First published in Essay Booklet to Save Your Life by Ethos Books, a publishing company in Singapore.
Although I am a survivor of the General Paper (GP) syllabus, having left behind the shackles of the Cambridge A-Level examinations in the tumultuous, life-scarring month of November 2013, I am not here to offer you cheesy slogans about how you can ACE, EXCEL and ACCOMPLISH. I shall leave this to the motivational speakers that will surely come your way to impress you with their 12-step programme to achievement and MOE-endorsed zeal for learning.
Rather, I shall begin by acknowledging a controversial truth about the subject. Contrary to what some English teachers like to believe, GP, despite its core component of writing an essay on your opinion, is a highly muggable subject. That elusive A can be attained if you equip yourself with a highlighter and sift through a decade’s worth of RI KS Bull publications for relevant examples with the systematic rote-learning determination that is in our Singaporean blood. I may or may not have tried this study strategy myself. Indeed, there are moments of disgruntlement when one wonders if GP has failed. Yes, we can sit around in groups, discussing the hot-button issues in Education, Religion and the Environment, and we can watch fascinating documentaries on Ai Wei Wei’s political art. At the end of the day, however, it seems that 95% of us will begin our essays with “with the advent of technology” and throw around pet phrases like “silver tsunami”. The essays we write do not necessarily reflect our opinion, but the easiest opinion to argue.
You can blame this on the marking rubric, which makes it prudent to adhere to a formulaic essay structure that delivers the goods in the most mass-market sense. It is futile to rail against the stultifying conformity of the system, for this is, after all, not a creative writing course. As an Arts student, I was frustrated by the fact that one is not necessarily rewarded for stylistic flair or excellent vocabulary. It is perfectly possible to hit the high thirties with a bland piece that ticks all the boxes but bores you to death, as long as there is a strategic placement of tetra-syllabic words and cogently presents three proposition and two opposition points for Why Countries Should or Should Not Have The Right To Own Nuclear Weapons. But these are the inevitable pitfalls of a standardized examination. The GP exam does not need you to write well; it requires you to be clear and to know something about what is going on in the world around you.
And that is actually something of incredible value to young, impressionable people like us. You can cheat by memorizing all the examples in KS Bull, or you can do it the hard, time-consuming, mugger-unfriendly way – by actually perusing The Economist, The Atlantic, Slate and The Straits Times regularly. GP teachers often declare that it is necessary to read the papers, but that, sadly, is not true. One can ace, excel and accomplish in GP without keeping up with the news. After all, doing so means that you will spend precious time absorbing a glut of information – this ceaseless trickle of trinkets and facts – that far exceeds what you need for GP. If you spend time edifying your mind with opinion articles, you will also achieve a thorough understanding of issues and implications that are far beyond the level of analysis that GP demands of us. If one wants to study smart, one will simply consult the Model GP Essays Book and regurgitate examples that are conveniently targeted towards tackling our examination questions.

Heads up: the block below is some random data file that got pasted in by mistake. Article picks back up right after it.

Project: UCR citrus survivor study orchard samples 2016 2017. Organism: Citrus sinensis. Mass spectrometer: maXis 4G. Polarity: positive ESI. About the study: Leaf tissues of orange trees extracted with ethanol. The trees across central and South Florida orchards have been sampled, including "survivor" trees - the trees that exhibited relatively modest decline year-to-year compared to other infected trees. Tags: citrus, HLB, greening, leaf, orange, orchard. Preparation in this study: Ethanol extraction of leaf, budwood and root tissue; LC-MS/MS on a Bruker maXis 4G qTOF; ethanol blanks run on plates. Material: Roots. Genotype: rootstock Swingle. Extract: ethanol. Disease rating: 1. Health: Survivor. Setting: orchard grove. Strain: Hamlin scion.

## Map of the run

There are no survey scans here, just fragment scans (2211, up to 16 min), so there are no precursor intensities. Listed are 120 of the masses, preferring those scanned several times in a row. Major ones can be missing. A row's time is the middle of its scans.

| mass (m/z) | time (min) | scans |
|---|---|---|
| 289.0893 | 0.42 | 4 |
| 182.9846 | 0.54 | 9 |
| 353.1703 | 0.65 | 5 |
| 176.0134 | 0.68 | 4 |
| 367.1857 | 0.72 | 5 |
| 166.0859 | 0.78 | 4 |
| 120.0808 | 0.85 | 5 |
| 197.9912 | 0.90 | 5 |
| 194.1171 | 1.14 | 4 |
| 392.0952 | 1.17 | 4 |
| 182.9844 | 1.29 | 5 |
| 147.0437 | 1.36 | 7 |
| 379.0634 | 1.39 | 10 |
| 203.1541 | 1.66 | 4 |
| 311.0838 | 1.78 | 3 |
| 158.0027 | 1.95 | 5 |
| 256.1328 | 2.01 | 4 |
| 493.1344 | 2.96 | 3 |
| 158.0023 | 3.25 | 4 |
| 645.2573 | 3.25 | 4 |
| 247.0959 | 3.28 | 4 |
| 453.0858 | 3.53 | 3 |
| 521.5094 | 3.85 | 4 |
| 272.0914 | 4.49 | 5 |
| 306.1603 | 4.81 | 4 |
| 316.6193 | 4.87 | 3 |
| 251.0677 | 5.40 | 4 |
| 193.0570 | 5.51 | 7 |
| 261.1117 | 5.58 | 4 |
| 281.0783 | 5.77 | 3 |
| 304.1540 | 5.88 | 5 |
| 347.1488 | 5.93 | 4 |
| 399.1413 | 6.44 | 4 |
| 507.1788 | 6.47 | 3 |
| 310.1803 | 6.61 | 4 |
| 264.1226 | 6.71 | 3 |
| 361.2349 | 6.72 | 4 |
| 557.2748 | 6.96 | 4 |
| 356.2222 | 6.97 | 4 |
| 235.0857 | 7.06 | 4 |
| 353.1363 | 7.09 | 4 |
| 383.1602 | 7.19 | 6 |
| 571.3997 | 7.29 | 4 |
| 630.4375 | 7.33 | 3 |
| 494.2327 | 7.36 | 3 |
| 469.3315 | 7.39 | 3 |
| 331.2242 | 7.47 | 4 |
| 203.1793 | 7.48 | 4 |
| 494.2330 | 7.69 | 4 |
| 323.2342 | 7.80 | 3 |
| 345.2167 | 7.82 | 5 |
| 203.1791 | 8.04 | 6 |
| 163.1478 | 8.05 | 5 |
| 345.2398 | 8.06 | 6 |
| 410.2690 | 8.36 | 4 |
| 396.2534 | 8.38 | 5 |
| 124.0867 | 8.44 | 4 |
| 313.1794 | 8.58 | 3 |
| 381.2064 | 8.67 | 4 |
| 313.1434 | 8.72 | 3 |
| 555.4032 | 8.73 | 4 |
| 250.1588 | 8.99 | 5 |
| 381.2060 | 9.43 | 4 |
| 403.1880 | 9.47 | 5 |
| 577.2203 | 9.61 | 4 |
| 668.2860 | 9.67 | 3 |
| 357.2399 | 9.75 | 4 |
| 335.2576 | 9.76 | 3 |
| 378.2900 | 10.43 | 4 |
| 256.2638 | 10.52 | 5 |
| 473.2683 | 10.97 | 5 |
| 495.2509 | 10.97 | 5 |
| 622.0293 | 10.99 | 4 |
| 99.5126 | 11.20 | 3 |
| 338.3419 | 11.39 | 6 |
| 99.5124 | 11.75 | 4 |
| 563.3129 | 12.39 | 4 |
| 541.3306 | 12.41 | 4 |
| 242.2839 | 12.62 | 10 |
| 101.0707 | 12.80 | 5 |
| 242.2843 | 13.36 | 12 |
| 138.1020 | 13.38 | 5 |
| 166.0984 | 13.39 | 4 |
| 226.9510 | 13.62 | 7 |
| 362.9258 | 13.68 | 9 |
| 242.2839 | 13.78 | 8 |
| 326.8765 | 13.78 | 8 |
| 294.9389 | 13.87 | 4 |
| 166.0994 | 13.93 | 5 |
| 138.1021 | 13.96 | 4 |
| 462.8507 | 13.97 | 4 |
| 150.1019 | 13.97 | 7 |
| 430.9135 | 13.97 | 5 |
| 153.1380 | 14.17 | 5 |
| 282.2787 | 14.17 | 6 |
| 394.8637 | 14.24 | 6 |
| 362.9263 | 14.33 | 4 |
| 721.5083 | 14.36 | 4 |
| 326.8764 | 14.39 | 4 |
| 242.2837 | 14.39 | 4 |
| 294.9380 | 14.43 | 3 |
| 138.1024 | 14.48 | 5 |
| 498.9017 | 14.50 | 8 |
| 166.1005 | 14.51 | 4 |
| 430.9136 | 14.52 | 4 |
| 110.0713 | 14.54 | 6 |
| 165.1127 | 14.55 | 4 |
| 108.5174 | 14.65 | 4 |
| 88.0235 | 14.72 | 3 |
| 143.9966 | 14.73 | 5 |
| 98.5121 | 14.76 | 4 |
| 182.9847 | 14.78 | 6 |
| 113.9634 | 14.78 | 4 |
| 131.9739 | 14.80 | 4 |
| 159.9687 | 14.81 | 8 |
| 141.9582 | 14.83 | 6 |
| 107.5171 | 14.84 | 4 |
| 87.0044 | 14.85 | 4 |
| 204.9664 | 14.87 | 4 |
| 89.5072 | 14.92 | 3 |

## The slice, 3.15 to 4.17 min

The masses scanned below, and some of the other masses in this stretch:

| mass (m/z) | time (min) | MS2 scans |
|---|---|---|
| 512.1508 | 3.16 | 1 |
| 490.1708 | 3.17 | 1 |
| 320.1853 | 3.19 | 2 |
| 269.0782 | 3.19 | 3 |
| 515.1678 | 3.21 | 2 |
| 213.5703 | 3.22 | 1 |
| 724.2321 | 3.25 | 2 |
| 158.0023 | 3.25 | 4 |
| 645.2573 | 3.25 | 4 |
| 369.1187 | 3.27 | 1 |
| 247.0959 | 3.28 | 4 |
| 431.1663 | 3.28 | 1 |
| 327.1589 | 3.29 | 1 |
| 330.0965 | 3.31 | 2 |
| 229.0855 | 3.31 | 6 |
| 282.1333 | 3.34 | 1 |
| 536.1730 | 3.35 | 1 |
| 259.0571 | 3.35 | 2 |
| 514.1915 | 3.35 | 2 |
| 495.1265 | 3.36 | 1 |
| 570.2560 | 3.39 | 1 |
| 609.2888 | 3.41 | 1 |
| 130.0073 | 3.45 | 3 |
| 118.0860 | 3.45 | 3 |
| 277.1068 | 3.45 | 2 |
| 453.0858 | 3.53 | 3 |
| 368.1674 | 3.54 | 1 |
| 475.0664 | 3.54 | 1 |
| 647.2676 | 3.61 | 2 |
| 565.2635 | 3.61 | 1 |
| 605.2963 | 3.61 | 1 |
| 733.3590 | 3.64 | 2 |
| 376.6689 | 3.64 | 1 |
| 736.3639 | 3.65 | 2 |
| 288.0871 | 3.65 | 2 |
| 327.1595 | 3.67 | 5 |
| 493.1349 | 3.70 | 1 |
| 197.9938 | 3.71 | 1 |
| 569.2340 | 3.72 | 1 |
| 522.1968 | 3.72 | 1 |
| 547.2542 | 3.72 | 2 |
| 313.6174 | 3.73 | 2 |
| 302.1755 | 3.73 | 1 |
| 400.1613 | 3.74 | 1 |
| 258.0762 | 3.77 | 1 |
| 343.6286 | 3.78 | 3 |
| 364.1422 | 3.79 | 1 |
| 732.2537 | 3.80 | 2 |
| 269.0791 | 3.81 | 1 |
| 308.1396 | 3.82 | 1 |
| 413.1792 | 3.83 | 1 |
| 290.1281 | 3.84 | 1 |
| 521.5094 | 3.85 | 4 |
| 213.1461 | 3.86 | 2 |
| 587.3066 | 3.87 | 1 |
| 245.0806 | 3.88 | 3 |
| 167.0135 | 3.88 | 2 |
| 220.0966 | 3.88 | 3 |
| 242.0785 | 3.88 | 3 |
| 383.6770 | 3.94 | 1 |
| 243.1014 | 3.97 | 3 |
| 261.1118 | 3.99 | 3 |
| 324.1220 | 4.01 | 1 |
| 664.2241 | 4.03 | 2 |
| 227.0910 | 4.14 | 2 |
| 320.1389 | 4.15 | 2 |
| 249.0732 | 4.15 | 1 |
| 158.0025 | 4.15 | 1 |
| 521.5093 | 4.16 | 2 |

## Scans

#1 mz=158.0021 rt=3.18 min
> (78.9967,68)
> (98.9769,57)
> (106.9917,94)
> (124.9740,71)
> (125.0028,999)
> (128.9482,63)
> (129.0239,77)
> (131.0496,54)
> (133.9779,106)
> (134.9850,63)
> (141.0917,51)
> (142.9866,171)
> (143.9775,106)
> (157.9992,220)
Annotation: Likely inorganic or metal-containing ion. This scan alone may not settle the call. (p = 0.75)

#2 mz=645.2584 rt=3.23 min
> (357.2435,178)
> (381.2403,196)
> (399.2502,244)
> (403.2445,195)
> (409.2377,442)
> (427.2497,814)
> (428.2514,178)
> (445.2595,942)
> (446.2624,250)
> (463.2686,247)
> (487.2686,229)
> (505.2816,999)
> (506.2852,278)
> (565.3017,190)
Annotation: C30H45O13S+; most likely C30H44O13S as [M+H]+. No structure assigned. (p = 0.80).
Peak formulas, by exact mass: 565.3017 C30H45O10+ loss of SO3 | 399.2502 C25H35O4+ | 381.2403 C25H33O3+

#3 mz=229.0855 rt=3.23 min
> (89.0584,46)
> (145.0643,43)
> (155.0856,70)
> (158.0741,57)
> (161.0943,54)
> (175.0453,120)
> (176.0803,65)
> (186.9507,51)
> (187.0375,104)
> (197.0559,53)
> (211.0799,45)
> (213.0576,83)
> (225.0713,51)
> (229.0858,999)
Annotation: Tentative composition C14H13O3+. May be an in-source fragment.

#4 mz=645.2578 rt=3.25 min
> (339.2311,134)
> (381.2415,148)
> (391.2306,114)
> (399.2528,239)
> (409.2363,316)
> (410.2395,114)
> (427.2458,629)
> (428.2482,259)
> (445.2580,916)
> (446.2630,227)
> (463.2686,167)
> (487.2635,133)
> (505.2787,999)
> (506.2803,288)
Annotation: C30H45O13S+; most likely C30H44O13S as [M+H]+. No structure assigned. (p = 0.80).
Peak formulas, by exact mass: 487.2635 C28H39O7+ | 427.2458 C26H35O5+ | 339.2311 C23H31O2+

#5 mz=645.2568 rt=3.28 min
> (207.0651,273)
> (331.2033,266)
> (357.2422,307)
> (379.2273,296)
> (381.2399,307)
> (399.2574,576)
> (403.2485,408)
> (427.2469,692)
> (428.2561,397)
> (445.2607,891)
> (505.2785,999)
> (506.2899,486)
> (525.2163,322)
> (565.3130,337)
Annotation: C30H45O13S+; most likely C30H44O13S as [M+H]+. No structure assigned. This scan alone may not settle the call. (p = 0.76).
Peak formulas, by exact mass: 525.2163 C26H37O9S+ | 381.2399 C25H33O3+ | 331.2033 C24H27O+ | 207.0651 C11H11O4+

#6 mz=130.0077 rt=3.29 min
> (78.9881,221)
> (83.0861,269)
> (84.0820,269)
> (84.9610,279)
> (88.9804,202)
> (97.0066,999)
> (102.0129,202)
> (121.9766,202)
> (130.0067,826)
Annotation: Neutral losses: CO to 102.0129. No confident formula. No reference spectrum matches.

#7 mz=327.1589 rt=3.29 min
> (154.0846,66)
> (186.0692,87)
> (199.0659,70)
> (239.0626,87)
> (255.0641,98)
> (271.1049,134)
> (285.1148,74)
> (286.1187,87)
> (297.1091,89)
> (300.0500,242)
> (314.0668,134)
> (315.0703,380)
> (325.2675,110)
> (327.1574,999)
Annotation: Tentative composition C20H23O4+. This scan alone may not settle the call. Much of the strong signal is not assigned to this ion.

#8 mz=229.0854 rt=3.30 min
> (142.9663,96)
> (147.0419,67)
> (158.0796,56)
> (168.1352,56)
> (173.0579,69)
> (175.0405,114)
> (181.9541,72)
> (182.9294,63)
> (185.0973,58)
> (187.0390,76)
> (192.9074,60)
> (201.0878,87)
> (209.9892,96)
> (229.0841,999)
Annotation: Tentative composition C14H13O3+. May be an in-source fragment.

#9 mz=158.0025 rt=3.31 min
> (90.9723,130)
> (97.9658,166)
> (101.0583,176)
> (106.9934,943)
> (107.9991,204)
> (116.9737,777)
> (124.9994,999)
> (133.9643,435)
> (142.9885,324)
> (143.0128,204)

I do believe that GP can transform us intellectually, but only if we let it. You can get an A by cobbling together arguments and examples “inspired” by others who marched before you to the A-Levels. You can also get an A by producing a stellar piece of work that is insightful beyond the usual A-piece. One that is genuinely your opinion. A work of self-derived analysis.
I like to look at it this way – GP is an opportunity for you to let your teachers, and ultimately these Cambridge examiners on another continent, know what you think. We are eighteen and mostly likely angsty about life. GP is the perfect avenue for you to unleash your thoughts and opinions, hitherto unheard, on people who are paid to listen. It is not unlike a Twitter account, just longer, hopefully more coherent, and catered to an audience of intelligent, well-educated adults. If the mugger in you is reluctant to see GP as a way of, for lack of a better phrase, broadening your intellectual horizons, but more as a barrier that one must cross to Law/Medicine/Oxbridge, let me give you one pragmatic nugget.
After A-Levels, the rat race continues…this time for the limited supply of scholarships. By then, you will realize that no amount of KS Bull can help you. Only a keen awareness of the world, one that is accumulated through a faithfully cultivated reading habit, and a desire to truly learn for the sake of learning, can help you stand out.